James Island, South Carolina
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James Island is a town in Charleston County, South Carolina, United States. It is located in the central and southern parts of James Island. As defined by the U.S. Office of Management and Budget, and used by the U.S. Census Bureau for statistical purposes only, James Island is included within the Charleston-North Charleston-Summerville metropolitan area and the Charleston-North Charleston Urbanized Area.
Long settled as a semi-rural area, this island has been affected by increasing urbanization and the expansion of the city of Charleston.
Island residents incorporated the Town of James Island on January 8, 1993. Joan Sooy was elected as the first Mayor.
A lawsuit was filed by the City of Charleston claiming that the parts of the new Town were not contiguous, being separated by salt marsh that it had already incorporated. The City of Charleston prevailed at Circuit Court and the Town appealed. The South Carolina Supreme Court ruled against the Town in 1997.
The South Carolina legislature changed incorporation law to allow incorporation over already annexed salt marsh. The Town of James Island was incorporated a second time in 2002. Mary Clark was elected Mayor.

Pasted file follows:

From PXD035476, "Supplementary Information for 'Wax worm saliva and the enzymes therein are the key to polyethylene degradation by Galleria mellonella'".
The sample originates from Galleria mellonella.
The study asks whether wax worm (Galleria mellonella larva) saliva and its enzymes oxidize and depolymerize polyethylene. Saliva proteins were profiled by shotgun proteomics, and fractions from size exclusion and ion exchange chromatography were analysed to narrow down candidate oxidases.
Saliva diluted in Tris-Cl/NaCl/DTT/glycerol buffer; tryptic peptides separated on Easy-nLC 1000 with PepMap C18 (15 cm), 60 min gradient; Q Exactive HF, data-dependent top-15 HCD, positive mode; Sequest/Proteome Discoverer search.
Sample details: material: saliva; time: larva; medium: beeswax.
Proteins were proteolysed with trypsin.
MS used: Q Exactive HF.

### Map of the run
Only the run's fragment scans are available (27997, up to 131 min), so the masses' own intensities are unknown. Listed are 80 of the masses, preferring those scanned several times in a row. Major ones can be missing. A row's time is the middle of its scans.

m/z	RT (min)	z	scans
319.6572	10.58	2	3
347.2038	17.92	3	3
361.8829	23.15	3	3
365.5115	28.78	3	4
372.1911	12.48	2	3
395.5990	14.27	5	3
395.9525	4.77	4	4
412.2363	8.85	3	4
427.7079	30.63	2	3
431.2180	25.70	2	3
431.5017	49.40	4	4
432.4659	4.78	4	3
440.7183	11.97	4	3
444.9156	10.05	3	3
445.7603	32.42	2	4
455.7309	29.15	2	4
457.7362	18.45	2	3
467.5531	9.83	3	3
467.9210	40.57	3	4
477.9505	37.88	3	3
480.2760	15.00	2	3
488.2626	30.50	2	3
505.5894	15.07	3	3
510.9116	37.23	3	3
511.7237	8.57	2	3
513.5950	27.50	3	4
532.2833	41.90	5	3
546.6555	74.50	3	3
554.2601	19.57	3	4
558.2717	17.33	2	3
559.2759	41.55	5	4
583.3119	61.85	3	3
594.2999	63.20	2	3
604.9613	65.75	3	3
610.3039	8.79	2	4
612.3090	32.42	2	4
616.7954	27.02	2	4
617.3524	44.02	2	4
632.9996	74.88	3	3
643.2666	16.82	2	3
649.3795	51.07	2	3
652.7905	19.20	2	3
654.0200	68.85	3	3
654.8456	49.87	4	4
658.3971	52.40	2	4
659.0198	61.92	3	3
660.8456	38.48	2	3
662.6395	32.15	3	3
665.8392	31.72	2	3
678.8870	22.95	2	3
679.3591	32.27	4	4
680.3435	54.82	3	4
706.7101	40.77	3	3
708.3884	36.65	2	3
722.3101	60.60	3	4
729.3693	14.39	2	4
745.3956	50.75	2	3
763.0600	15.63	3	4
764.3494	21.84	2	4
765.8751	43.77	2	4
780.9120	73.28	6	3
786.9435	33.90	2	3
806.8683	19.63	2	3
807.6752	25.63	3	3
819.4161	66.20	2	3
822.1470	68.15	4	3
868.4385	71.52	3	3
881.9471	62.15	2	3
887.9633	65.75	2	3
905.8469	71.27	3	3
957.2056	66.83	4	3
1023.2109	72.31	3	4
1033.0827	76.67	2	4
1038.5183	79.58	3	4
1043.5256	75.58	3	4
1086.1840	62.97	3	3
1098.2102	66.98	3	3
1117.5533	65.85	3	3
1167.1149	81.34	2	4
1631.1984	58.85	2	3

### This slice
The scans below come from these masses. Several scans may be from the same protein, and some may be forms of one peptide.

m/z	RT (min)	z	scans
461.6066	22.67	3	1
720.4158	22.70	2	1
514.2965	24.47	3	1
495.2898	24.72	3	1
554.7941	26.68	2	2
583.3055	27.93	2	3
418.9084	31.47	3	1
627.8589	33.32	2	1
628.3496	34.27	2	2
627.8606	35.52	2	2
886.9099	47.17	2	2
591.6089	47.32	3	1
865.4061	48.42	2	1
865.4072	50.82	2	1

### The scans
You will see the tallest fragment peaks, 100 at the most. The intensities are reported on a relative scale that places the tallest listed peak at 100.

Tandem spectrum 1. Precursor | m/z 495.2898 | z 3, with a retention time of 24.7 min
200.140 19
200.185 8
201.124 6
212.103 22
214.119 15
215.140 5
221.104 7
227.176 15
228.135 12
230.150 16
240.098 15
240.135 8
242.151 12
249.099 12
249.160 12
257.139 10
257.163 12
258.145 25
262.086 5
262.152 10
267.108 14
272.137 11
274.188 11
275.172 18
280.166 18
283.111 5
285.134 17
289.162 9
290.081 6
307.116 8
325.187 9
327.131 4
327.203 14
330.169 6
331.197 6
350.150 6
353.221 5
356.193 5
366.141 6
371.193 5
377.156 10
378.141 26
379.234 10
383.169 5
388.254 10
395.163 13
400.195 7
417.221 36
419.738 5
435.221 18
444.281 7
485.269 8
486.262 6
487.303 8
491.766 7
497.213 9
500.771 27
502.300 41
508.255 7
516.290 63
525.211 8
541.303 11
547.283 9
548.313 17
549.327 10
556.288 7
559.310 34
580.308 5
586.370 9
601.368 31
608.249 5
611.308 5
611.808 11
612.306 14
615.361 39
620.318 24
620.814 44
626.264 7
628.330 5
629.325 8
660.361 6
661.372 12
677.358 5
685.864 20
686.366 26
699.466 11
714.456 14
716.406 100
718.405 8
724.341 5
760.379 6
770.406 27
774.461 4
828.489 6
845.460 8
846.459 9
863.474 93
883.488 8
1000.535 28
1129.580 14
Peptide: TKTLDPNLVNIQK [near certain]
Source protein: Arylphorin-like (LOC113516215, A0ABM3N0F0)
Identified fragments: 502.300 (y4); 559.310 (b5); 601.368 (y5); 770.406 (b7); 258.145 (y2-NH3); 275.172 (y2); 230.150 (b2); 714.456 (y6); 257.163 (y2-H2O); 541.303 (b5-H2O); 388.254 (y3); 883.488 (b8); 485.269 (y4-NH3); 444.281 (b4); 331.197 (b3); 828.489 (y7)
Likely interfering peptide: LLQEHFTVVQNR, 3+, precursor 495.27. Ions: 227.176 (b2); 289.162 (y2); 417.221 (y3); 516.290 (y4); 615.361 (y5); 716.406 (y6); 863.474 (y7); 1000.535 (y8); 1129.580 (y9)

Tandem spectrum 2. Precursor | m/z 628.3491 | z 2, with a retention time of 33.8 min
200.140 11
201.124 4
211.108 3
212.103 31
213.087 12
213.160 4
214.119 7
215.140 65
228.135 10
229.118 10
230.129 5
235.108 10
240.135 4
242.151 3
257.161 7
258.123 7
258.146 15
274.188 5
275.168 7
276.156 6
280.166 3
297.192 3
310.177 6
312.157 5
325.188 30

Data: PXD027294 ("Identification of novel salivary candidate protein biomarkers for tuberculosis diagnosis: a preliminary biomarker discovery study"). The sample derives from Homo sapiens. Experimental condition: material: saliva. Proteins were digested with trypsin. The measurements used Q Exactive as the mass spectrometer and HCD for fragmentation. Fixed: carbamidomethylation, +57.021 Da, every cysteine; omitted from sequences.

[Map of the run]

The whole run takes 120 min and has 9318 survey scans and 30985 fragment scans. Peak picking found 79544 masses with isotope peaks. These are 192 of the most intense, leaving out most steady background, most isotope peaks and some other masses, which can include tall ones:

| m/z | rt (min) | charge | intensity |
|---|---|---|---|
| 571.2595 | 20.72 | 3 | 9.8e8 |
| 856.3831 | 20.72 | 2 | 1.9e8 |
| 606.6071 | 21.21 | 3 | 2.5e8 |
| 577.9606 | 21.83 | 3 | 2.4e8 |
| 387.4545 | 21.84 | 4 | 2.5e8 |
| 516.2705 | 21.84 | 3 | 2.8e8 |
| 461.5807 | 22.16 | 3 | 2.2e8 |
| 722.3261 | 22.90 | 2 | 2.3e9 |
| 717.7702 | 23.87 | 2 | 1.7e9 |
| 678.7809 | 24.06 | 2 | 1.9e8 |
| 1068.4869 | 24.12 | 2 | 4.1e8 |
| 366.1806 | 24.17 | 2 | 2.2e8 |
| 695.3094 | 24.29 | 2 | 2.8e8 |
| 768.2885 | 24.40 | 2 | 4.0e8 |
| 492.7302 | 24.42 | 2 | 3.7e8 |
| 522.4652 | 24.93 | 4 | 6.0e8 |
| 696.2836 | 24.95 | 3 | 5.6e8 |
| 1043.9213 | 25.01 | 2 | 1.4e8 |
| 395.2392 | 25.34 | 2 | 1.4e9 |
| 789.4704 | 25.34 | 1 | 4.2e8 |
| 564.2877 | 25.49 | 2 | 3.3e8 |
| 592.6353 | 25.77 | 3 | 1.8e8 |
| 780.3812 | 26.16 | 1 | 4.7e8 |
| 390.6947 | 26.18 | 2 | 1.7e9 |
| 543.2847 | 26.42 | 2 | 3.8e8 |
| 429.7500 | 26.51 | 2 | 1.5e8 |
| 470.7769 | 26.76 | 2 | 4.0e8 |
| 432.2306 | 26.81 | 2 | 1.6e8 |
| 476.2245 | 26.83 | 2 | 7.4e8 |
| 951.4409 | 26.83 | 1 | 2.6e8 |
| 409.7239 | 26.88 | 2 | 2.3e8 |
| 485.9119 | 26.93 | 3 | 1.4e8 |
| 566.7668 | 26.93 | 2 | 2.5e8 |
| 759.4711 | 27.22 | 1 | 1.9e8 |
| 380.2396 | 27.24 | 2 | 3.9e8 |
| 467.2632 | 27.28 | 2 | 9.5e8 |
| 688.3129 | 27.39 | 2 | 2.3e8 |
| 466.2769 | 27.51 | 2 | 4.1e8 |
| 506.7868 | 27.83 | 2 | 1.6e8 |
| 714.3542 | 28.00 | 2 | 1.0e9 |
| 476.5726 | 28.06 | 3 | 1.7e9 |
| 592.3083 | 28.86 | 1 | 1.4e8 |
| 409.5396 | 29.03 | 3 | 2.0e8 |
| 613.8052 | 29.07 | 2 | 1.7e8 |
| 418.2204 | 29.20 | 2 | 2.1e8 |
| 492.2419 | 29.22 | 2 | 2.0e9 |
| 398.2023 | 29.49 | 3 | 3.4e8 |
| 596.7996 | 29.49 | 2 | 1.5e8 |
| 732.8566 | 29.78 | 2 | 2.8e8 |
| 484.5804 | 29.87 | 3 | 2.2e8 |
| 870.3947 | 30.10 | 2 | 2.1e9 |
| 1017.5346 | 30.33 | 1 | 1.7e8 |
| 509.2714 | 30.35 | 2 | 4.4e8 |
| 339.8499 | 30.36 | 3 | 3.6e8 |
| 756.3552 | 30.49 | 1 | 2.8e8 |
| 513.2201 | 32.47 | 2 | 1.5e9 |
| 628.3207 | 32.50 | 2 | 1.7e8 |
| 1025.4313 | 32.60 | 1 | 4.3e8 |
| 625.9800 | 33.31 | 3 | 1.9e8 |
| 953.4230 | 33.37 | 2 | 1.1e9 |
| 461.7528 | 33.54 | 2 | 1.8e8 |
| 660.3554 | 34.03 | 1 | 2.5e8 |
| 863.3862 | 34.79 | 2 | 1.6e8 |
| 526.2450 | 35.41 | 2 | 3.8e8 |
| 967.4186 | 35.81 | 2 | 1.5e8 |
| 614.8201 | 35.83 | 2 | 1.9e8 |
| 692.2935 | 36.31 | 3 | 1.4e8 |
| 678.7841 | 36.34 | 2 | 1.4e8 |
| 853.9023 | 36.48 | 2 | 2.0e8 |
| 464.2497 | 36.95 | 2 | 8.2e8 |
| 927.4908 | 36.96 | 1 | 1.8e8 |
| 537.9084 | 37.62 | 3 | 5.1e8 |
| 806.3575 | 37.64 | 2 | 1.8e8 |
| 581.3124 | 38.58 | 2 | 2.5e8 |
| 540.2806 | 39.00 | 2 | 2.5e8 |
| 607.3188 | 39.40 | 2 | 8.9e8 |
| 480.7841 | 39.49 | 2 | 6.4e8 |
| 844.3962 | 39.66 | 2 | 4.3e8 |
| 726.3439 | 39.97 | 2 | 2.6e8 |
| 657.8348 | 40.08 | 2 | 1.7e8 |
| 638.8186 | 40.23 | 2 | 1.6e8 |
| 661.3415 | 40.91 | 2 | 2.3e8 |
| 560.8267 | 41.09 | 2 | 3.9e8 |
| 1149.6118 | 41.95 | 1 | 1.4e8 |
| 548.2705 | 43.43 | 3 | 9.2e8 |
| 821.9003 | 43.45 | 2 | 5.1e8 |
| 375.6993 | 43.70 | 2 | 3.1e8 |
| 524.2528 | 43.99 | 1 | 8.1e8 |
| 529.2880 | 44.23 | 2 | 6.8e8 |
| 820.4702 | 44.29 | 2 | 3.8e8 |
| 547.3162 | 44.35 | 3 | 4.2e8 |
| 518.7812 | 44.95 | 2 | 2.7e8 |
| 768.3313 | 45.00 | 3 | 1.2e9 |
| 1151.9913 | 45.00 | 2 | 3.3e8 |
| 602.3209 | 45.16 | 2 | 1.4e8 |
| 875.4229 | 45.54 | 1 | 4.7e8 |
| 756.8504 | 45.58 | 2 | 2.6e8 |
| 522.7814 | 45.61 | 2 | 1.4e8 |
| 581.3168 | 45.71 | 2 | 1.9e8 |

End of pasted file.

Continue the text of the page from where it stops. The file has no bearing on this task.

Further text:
The City of Charleston challenged the Town again, this time arguing that the new incorporation law was unconstitutional special legislation. The City of Charleston prevailed in Circuit Court and the Town of James Island appealed. The South Carolina Supreme Court ruled that the singling out "salt marsh" was irrational, the legislation was ruled unconstitutional and the Town was closed for a second time.
South Carolina changed the state laws affecting incorporation, effective on July 1, 2005. A third attempt to become a town was successful in June 2006, when about 3,000 voted to incorporate. The day after the vote, Charleston mayor Joseph P. Riley, Jr. filed a lawsuit against the town for the third time saying that it was unconstitutional. Mary Clark was elected mayor of the town for the third time in August 2006.
On November 7, 2008 the City of Charleston lost its lawsuit against the Town of James Island in Circuit Court. In an election on August 3, 2010, incumbent Clark lost to Bill Woolsey, an economics professor who was a former town councilman.
The South Carolina Supreme Court ruled against the Town of James Island in June 2011. It ruled that the South Carolina incorporation law used by the Town was constitutional, but that approximately 25% of the Town was not contiguous. Rather than remove that portion of the Town, it ordered the Town closed.
The Town was incorporated a fourth time after a referendum on April 24, 2012. The City of Charleston determined that it could not successfully challenge the Town by May and the deadline for a challenge passed on July 17. Former Mayor Bill Woolsey led the incorporation effort and unopposed in the election held on July 31, 2013.